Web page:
How do chickens lay eggs?
The debate over which came first – the chicken or the egg – still rages. However, we can tell you how a chick emerges from an egg…
Hens lay no more than one egg per day as the process of laying an egg is governed by the presence of sunlight. The lack of natural light during the winter months means that even fewer eggs are laid during this time of the year. Humans can, however, ‘trick’ chickens into laying despite the limited sunlight by adding artificial light (such as a light bulb) to the coop. The laying process starts when light entering the hen’s eye activates a photosensitive gland (the pineal gland) positioned nearby. Once stimulated, this gland triggers a process that leads to the release of an egg, or oocyte, from the hen’s ovary. An egg can still be laid whether or not it has been fertilised by a male, but only fertilised eggs can develop into chicks. The orifice through which the egg leaves the hen is called the vent. Though this hole also forms the outlet for waste by-products (ie urine and faeces), there is a valve called the cloaca which separates the oviduct from the intestine.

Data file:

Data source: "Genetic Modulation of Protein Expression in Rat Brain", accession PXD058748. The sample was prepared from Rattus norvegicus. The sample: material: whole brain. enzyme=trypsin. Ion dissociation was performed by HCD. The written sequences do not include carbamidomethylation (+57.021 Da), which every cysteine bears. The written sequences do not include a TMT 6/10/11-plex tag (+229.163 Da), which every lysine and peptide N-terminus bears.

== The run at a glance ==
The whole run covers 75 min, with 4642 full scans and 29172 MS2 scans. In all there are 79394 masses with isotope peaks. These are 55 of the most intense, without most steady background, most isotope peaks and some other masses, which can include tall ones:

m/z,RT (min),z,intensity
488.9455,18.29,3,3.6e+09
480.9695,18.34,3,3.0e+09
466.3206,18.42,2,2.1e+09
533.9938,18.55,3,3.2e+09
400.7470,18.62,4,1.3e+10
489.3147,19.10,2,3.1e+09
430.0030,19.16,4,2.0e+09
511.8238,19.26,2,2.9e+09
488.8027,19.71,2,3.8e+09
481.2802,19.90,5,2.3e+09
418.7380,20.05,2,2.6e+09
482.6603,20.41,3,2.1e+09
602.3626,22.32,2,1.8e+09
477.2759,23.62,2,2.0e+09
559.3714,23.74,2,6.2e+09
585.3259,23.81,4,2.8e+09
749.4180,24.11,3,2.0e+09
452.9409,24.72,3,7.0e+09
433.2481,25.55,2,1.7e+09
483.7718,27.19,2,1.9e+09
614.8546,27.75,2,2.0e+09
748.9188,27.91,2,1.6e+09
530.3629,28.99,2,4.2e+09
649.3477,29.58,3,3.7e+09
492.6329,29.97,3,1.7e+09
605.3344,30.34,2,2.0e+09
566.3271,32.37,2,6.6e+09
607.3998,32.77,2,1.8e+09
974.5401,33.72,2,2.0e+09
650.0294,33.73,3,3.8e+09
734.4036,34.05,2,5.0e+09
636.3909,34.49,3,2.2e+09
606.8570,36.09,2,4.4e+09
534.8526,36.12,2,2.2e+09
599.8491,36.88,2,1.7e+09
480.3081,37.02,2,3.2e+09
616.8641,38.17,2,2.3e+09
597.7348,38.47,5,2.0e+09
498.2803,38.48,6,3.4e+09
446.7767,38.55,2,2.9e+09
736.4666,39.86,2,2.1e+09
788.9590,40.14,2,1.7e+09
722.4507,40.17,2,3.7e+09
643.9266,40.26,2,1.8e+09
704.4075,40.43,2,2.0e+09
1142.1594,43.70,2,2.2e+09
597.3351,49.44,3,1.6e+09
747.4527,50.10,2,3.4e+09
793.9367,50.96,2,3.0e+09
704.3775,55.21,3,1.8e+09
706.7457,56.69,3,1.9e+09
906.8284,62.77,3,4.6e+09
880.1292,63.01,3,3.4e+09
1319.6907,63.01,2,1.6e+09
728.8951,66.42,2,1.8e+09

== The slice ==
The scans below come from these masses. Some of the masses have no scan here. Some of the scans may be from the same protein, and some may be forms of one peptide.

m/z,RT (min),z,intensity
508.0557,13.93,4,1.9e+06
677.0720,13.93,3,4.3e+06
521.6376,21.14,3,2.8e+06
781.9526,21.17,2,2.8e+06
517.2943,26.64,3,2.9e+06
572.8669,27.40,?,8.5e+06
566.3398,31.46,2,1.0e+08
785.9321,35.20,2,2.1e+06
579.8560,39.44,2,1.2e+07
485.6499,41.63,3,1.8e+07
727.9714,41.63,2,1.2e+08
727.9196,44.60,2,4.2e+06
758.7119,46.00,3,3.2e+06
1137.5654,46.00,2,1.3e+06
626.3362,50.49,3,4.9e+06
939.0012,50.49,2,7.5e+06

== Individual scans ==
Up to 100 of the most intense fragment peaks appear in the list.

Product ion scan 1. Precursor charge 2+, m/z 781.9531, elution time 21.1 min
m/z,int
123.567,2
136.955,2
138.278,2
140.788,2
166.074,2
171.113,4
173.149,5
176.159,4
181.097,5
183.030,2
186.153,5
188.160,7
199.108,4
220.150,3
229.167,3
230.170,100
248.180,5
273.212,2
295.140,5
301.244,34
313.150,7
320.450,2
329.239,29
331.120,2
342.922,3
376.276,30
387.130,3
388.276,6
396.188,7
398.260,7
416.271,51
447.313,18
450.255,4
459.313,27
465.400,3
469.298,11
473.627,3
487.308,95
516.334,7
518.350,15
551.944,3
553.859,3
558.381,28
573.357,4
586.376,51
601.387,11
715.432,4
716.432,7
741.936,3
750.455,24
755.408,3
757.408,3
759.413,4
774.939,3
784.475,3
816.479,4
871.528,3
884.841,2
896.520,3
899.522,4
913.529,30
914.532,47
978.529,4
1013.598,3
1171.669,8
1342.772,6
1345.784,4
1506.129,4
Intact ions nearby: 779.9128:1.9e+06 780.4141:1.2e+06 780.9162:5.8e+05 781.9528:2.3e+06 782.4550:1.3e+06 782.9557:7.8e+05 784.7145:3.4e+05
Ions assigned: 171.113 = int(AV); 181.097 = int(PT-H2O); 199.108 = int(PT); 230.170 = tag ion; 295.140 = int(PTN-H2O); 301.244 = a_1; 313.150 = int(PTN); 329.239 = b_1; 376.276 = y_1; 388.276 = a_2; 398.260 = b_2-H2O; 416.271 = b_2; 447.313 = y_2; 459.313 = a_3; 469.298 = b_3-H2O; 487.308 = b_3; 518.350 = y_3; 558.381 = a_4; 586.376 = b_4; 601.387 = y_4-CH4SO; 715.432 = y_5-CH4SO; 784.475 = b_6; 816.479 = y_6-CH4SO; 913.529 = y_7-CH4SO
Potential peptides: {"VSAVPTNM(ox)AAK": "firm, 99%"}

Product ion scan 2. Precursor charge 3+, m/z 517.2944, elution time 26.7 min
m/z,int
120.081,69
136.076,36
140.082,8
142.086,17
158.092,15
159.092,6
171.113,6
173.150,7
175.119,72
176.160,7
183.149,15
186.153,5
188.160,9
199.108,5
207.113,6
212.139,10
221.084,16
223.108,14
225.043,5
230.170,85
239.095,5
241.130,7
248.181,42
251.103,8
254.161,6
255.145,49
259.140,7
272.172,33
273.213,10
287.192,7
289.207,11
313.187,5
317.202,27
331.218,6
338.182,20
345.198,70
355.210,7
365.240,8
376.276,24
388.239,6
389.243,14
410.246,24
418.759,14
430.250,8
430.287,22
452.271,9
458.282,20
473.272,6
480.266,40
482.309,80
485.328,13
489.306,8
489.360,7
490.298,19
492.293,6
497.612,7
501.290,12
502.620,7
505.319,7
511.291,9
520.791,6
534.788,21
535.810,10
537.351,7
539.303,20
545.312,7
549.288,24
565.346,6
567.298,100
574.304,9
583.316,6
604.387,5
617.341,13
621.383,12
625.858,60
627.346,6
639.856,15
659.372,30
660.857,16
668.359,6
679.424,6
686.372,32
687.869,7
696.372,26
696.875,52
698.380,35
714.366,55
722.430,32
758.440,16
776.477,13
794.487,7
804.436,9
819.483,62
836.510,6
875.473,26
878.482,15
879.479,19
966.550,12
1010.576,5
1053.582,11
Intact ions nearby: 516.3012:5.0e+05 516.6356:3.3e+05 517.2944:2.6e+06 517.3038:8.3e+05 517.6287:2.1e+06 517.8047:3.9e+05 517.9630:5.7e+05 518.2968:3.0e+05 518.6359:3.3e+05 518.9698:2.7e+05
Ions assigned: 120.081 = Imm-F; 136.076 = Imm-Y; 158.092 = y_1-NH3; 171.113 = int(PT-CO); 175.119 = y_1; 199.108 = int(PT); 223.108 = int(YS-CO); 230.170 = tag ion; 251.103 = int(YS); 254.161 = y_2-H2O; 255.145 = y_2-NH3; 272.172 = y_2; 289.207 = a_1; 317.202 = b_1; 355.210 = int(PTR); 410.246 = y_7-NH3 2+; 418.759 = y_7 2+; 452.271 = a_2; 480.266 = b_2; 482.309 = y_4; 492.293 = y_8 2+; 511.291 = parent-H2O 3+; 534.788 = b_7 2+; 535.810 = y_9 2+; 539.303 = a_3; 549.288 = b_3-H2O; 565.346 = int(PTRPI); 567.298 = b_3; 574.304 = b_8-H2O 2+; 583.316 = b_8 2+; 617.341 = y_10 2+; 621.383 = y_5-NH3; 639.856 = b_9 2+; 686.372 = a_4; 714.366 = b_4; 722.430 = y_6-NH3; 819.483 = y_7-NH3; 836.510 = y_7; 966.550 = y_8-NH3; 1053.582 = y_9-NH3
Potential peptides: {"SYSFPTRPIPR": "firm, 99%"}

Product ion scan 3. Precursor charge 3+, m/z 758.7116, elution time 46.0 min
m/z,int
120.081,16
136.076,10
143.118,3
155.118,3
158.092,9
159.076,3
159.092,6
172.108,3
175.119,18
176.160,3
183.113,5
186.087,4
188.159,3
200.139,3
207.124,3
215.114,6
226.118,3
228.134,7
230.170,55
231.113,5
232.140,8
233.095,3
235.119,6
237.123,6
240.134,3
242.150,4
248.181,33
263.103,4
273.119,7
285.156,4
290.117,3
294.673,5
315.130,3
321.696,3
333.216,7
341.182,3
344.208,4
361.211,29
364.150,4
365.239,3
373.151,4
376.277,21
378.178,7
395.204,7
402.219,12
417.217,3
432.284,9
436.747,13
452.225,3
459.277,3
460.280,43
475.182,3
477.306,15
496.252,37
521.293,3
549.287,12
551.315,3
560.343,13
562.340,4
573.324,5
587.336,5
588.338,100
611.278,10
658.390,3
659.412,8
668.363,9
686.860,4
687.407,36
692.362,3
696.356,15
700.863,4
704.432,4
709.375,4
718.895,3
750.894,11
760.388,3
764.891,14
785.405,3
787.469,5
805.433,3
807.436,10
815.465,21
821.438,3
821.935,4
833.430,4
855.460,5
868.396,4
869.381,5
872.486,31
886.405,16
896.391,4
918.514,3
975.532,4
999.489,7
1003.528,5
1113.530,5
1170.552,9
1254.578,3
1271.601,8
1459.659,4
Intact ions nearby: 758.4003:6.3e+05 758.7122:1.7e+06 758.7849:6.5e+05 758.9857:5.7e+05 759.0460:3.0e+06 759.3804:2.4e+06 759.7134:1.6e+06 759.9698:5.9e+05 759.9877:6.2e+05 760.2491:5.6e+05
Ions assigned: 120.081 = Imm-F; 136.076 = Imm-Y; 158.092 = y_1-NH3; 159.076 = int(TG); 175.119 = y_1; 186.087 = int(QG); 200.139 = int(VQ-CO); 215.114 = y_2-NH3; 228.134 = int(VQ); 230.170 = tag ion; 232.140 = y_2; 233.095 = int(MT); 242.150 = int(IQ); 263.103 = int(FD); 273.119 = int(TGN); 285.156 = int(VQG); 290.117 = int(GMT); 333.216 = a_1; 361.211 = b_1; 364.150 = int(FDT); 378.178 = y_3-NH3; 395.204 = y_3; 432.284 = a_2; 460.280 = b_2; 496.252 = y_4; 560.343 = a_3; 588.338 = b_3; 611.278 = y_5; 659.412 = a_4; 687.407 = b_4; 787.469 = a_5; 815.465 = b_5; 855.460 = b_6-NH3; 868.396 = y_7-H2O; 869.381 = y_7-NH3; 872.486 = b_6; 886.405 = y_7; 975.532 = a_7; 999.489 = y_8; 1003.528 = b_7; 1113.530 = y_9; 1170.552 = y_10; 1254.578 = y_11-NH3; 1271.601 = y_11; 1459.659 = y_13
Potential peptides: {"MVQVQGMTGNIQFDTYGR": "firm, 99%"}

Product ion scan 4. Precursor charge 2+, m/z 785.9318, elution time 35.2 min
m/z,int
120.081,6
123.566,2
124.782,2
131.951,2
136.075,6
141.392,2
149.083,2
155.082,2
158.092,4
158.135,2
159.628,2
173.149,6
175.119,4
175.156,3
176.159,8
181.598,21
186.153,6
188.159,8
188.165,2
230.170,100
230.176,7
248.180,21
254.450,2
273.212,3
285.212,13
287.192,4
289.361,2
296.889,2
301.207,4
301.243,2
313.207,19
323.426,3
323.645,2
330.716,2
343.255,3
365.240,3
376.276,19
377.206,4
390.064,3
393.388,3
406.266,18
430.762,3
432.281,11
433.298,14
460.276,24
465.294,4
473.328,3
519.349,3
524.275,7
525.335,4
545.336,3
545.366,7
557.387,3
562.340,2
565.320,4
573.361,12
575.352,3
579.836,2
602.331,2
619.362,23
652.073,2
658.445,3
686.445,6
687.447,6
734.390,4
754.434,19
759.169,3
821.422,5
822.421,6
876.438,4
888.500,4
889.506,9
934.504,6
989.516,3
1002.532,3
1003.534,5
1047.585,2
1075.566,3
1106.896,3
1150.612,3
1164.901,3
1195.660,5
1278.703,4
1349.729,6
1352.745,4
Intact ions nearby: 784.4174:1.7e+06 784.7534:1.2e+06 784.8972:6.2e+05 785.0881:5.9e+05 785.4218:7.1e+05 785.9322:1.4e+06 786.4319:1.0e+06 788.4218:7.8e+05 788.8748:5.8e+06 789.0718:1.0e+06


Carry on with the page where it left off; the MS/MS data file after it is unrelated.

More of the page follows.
A hen will keep laying around one egg per day until she has a dozen eggs – also known as a clutch. If the eggs are collected by humans each day, however, the hen will continue to lay eggs in an effort to produce a clutch of 12. Once an egg has been laid, the hen will leave the nest, causing the embryo to cool and suspending its development. As long as the nest temperature stays warm enough, an embryo can remain suspended for up to two weeks until the hen has managed to lay a full clutch. Once she has produced a clutch of eggs the hen will stop laying and start brooding, which involves sitting on the eggs for three weeks while the embryos develop. This means the eggs should all hatch at the same time.
The chick starts out as a single cell that divides and forms a hollow disc on the surface of the yolk. This yolk is then released into a spiralling oviduct tube. As it travels down the oviduct it builds up a number of layers, including a vitelline membrane directly surrounding the yolk, and two layers of viscous white albumen divided by a structural fibrous layer. Lower in the oviduct tube the eggshell layer develops around the yolk, protecting it and giving it form. When the egg is expelled from the body so begins the following 21-day period of embryonic development…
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